There are many ways in which older people can engage in their communities and meet new people this Christmas.
As 90-year-old Thumekile Mthiyane proves, you’re never too old to learn or try new things.
It's common knowledge that children are voracious learners but the famous cliche suggests that you can't teach an old dog new tricks. This simply isn't true.
Life expectancy has been steadily improving in the UK for 110 years. Until now.
Resveratrol is a powerful antioxidant found in blueberries.
Scientists are hoping to one day be able to turn the natural dietary compound resveratrol into medicines to slow down ageing.
Sign of caution – or celebration?
What if the menopause was something we thought positively about or were able to discuss openly without fear of derision?
BMW recently opened a factory for aging workers in southern Germany.
Employers who cater for their ageing workforce will get better staff productivity and engagement levels
Breast cancer rates in China are rising, and are expected to continue rising for the next three decades.
How likely is it that someone alive today may live for centuries?
Reader Adam Barclay, 44, wants to know if someone his age has any chance of living forever.
Still got it.
Gino Santa Maria
Brain games, learning languages, rowing? Beware of snake oil salesman claiming we know it all.
A certain amount of cognitive decline with age is inevitable, but there are ways to radically slow this decline.
Baby boomers who drink and take drugs risk a range of physical and mental problems that younger substance users don’t necessarily face.
More Australians over 50 are drinking and taking drugs than ever before. Here's why that can be a problem.
How can Europe best take care of its elderly?
By 2050, over 36% of Europe's population will be 65-plus, leading to a shortage of professional and informal caretakers across the region. Coordination on elder care may be the EU's best bet.
The Danish Choir “Gangstativerne”, singing.
at a conference launching the European Year for Active Ageing and Solidarity Between Generations in 2012.
DG EMPL/ flickr
William Isdale speaks with Nancy Pachana about why we should stop thinking about ageing as a time of decline, and focus on engaging and leveraging the experience of our elders.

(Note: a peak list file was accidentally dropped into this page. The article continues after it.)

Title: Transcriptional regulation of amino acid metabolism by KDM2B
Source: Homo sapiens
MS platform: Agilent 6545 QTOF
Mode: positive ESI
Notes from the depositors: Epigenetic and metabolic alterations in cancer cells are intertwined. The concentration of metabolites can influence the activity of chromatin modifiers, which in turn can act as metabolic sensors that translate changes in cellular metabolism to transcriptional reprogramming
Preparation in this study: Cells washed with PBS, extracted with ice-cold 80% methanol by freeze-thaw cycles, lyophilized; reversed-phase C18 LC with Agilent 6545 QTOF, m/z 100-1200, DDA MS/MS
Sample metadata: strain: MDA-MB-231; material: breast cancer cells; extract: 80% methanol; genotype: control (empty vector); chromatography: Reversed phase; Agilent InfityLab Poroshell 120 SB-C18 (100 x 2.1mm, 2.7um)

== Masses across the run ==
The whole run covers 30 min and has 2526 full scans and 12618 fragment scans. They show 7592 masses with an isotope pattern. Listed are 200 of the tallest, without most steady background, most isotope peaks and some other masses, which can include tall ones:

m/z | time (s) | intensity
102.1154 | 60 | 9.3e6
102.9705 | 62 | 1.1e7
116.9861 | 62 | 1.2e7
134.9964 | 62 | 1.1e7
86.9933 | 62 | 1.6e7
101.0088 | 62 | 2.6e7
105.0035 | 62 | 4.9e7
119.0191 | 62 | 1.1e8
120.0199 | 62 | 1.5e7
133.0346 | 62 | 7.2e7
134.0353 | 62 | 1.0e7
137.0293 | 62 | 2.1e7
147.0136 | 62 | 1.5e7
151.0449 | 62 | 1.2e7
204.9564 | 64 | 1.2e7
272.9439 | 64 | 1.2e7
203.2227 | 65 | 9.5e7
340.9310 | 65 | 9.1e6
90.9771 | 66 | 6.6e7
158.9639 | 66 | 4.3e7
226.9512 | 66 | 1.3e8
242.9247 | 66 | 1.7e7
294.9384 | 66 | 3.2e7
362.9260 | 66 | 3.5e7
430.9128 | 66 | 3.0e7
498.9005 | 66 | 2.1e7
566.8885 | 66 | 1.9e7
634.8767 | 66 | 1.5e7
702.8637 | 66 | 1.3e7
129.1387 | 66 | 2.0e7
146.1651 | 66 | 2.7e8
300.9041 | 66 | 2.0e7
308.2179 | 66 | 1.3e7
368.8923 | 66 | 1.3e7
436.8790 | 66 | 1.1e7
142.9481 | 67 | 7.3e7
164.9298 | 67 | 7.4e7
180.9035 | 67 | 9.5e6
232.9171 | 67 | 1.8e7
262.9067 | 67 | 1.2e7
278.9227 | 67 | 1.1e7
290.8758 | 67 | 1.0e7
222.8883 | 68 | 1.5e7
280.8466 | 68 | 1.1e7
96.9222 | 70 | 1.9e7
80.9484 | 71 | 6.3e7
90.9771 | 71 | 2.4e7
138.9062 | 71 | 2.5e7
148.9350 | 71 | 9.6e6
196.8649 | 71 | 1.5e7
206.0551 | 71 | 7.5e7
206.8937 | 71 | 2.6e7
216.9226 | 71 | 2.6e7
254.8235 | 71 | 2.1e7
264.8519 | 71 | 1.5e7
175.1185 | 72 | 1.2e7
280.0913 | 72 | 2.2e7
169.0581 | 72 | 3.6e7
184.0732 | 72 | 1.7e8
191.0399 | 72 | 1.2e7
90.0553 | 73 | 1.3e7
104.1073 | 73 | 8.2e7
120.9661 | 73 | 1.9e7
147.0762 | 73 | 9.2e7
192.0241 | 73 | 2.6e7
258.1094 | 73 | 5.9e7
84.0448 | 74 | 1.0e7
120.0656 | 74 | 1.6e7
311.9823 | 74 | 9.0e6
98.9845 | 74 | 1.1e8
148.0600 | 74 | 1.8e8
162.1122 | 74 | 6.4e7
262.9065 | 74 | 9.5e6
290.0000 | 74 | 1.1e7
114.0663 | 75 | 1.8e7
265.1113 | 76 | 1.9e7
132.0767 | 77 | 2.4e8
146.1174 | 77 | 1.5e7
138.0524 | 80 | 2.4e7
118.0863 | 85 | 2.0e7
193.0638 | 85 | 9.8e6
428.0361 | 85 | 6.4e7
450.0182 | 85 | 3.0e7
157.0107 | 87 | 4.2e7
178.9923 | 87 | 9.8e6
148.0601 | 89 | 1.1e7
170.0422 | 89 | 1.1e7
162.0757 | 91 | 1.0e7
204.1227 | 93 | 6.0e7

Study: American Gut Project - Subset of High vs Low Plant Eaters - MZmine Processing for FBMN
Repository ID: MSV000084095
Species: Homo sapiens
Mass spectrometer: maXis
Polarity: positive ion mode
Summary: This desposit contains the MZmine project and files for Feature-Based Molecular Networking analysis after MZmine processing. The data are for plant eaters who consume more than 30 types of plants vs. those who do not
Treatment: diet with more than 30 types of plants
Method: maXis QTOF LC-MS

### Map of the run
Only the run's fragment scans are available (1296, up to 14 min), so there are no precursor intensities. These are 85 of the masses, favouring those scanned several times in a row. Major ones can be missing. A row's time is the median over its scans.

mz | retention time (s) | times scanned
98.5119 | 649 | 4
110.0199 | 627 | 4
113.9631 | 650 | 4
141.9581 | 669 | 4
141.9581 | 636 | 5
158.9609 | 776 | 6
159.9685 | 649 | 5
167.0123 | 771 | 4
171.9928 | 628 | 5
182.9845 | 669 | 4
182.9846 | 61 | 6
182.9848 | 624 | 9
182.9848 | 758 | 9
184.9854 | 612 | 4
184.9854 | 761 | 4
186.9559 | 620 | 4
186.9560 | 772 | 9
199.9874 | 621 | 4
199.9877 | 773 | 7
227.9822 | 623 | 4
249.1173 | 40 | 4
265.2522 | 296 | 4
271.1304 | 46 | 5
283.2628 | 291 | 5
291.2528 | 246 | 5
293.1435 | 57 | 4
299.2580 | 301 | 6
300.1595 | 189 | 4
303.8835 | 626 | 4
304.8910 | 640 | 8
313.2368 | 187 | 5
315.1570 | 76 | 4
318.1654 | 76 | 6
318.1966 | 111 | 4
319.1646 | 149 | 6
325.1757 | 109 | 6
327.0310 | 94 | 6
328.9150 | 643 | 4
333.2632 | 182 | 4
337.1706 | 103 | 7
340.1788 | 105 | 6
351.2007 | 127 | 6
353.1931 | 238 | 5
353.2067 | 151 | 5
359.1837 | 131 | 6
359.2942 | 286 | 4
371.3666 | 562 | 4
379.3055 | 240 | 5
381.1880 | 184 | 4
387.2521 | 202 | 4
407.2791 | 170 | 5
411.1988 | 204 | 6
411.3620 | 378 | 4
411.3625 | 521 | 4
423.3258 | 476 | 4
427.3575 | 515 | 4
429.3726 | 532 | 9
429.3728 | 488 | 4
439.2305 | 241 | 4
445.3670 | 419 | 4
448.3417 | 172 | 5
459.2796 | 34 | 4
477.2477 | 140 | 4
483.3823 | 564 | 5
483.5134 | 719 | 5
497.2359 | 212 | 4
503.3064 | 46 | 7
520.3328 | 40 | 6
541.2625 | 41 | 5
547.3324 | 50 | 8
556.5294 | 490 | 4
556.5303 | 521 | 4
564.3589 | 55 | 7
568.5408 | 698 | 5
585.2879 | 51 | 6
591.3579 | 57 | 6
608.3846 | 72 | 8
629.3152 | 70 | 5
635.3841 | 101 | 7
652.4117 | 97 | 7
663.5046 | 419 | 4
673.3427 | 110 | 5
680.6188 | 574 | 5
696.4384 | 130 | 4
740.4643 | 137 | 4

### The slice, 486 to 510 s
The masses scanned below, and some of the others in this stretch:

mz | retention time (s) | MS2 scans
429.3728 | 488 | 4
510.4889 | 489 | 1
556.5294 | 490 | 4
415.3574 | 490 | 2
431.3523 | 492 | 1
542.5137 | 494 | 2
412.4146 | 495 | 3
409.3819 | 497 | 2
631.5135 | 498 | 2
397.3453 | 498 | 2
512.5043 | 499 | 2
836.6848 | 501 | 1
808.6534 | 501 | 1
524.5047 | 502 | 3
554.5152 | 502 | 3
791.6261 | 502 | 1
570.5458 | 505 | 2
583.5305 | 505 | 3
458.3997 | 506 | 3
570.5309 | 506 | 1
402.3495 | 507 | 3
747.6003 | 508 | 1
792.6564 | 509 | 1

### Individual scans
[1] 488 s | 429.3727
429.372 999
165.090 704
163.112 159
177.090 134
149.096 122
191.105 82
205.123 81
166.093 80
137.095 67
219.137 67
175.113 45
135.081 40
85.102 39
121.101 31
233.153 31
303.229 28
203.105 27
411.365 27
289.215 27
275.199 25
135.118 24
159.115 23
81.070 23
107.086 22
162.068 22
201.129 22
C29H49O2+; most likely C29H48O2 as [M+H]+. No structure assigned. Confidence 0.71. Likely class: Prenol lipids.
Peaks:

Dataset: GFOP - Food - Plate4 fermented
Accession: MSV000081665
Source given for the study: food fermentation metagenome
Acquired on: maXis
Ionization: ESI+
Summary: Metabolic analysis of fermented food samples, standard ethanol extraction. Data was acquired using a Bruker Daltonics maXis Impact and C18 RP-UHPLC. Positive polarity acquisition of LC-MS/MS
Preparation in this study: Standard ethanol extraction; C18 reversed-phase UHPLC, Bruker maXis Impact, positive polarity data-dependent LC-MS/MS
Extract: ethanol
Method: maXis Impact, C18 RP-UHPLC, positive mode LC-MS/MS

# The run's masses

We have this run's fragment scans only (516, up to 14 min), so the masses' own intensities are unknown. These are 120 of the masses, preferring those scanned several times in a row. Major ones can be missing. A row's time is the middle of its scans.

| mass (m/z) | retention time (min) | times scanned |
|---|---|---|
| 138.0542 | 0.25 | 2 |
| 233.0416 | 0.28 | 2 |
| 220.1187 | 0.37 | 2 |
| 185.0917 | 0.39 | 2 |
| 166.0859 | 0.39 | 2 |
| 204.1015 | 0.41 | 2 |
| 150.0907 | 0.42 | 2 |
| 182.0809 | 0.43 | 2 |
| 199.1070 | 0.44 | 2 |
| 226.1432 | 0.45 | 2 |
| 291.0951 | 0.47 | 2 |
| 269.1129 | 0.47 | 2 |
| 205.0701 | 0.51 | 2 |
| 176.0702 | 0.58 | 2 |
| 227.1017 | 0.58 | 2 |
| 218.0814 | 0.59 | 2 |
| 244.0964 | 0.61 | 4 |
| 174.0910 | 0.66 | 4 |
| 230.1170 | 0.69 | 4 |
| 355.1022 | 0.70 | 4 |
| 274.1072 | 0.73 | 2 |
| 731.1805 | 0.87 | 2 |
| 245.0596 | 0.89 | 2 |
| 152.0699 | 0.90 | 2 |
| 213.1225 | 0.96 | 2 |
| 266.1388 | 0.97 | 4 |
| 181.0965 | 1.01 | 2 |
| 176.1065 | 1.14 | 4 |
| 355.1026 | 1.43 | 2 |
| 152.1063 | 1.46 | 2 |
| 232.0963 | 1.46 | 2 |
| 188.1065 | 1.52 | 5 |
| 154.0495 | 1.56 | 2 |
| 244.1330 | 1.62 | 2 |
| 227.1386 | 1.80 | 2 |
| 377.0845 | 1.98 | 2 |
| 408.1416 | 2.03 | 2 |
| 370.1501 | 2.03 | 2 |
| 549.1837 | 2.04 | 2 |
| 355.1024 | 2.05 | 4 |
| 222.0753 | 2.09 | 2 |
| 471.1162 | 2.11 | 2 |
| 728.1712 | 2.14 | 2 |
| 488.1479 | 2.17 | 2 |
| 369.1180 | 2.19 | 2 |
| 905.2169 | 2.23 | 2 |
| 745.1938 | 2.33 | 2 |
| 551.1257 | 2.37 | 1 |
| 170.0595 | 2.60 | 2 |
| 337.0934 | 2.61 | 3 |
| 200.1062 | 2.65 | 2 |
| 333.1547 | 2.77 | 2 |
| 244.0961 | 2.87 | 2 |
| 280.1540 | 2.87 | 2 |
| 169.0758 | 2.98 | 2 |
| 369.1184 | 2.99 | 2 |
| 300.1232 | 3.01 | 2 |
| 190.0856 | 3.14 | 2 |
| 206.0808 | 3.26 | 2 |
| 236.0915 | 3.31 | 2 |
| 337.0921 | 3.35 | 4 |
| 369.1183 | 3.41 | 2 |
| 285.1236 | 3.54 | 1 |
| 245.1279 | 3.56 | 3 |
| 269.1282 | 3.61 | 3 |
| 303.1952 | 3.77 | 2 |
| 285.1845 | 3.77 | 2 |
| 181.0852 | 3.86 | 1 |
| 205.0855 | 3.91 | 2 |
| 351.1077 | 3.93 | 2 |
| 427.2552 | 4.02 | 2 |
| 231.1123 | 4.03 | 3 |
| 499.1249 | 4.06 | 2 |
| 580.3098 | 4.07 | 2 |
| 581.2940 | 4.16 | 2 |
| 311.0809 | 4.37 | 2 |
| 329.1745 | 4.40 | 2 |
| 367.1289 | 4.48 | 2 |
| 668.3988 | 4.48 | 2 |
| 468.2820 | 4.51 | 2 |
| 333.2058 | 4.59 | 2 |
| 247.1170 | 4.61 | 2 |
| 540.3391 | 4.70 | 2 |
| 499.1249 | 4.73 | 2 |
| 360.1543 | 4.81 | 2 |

Neural stem cells that have been transplanted into a mouse brain, here developing into neurons.
Yirui Sun, Wellcome Images
A study in mice shows that transplantation of healthy stem cells into the brain's hypothalamus can boost lifespan considerably.
Keeping the elderly healthy may be the key to reversing the trend.
It is possible to boost life expectancy once it has stalled. One route could be to tackle a few specific ageing processes.
Australian governments of all persuasions have shared three common beliefs about the economic value of home ownership in later life.
The promotion of home ownership as a way of funding care in later life is part of a broader policy trend toward making people individually responsible for the opportunities they have.
Madonna and fashion designer Jeremy Scott arrive at this year’s Met Gala in New York.
Why is Cher, 71, celebrated when she wears a near-nude costume while Madonna, 58, receives revulsion? 19th century women's magazines reveal how the double standards of beauty for older women came about.
A new study calls for screening to lower the risk of malnutrition for older people.
Old age comes with many challenges, including concerning levels of malnutrition. But screening and early intervention could make a substantial difference - and save health budget funds.
We may not be able to 'age backwards', as some jellyfish do, but research is slowly revealing the secrets of successful ageing for humans.
A new study in mice raises hopes that we could live longer and be healthier.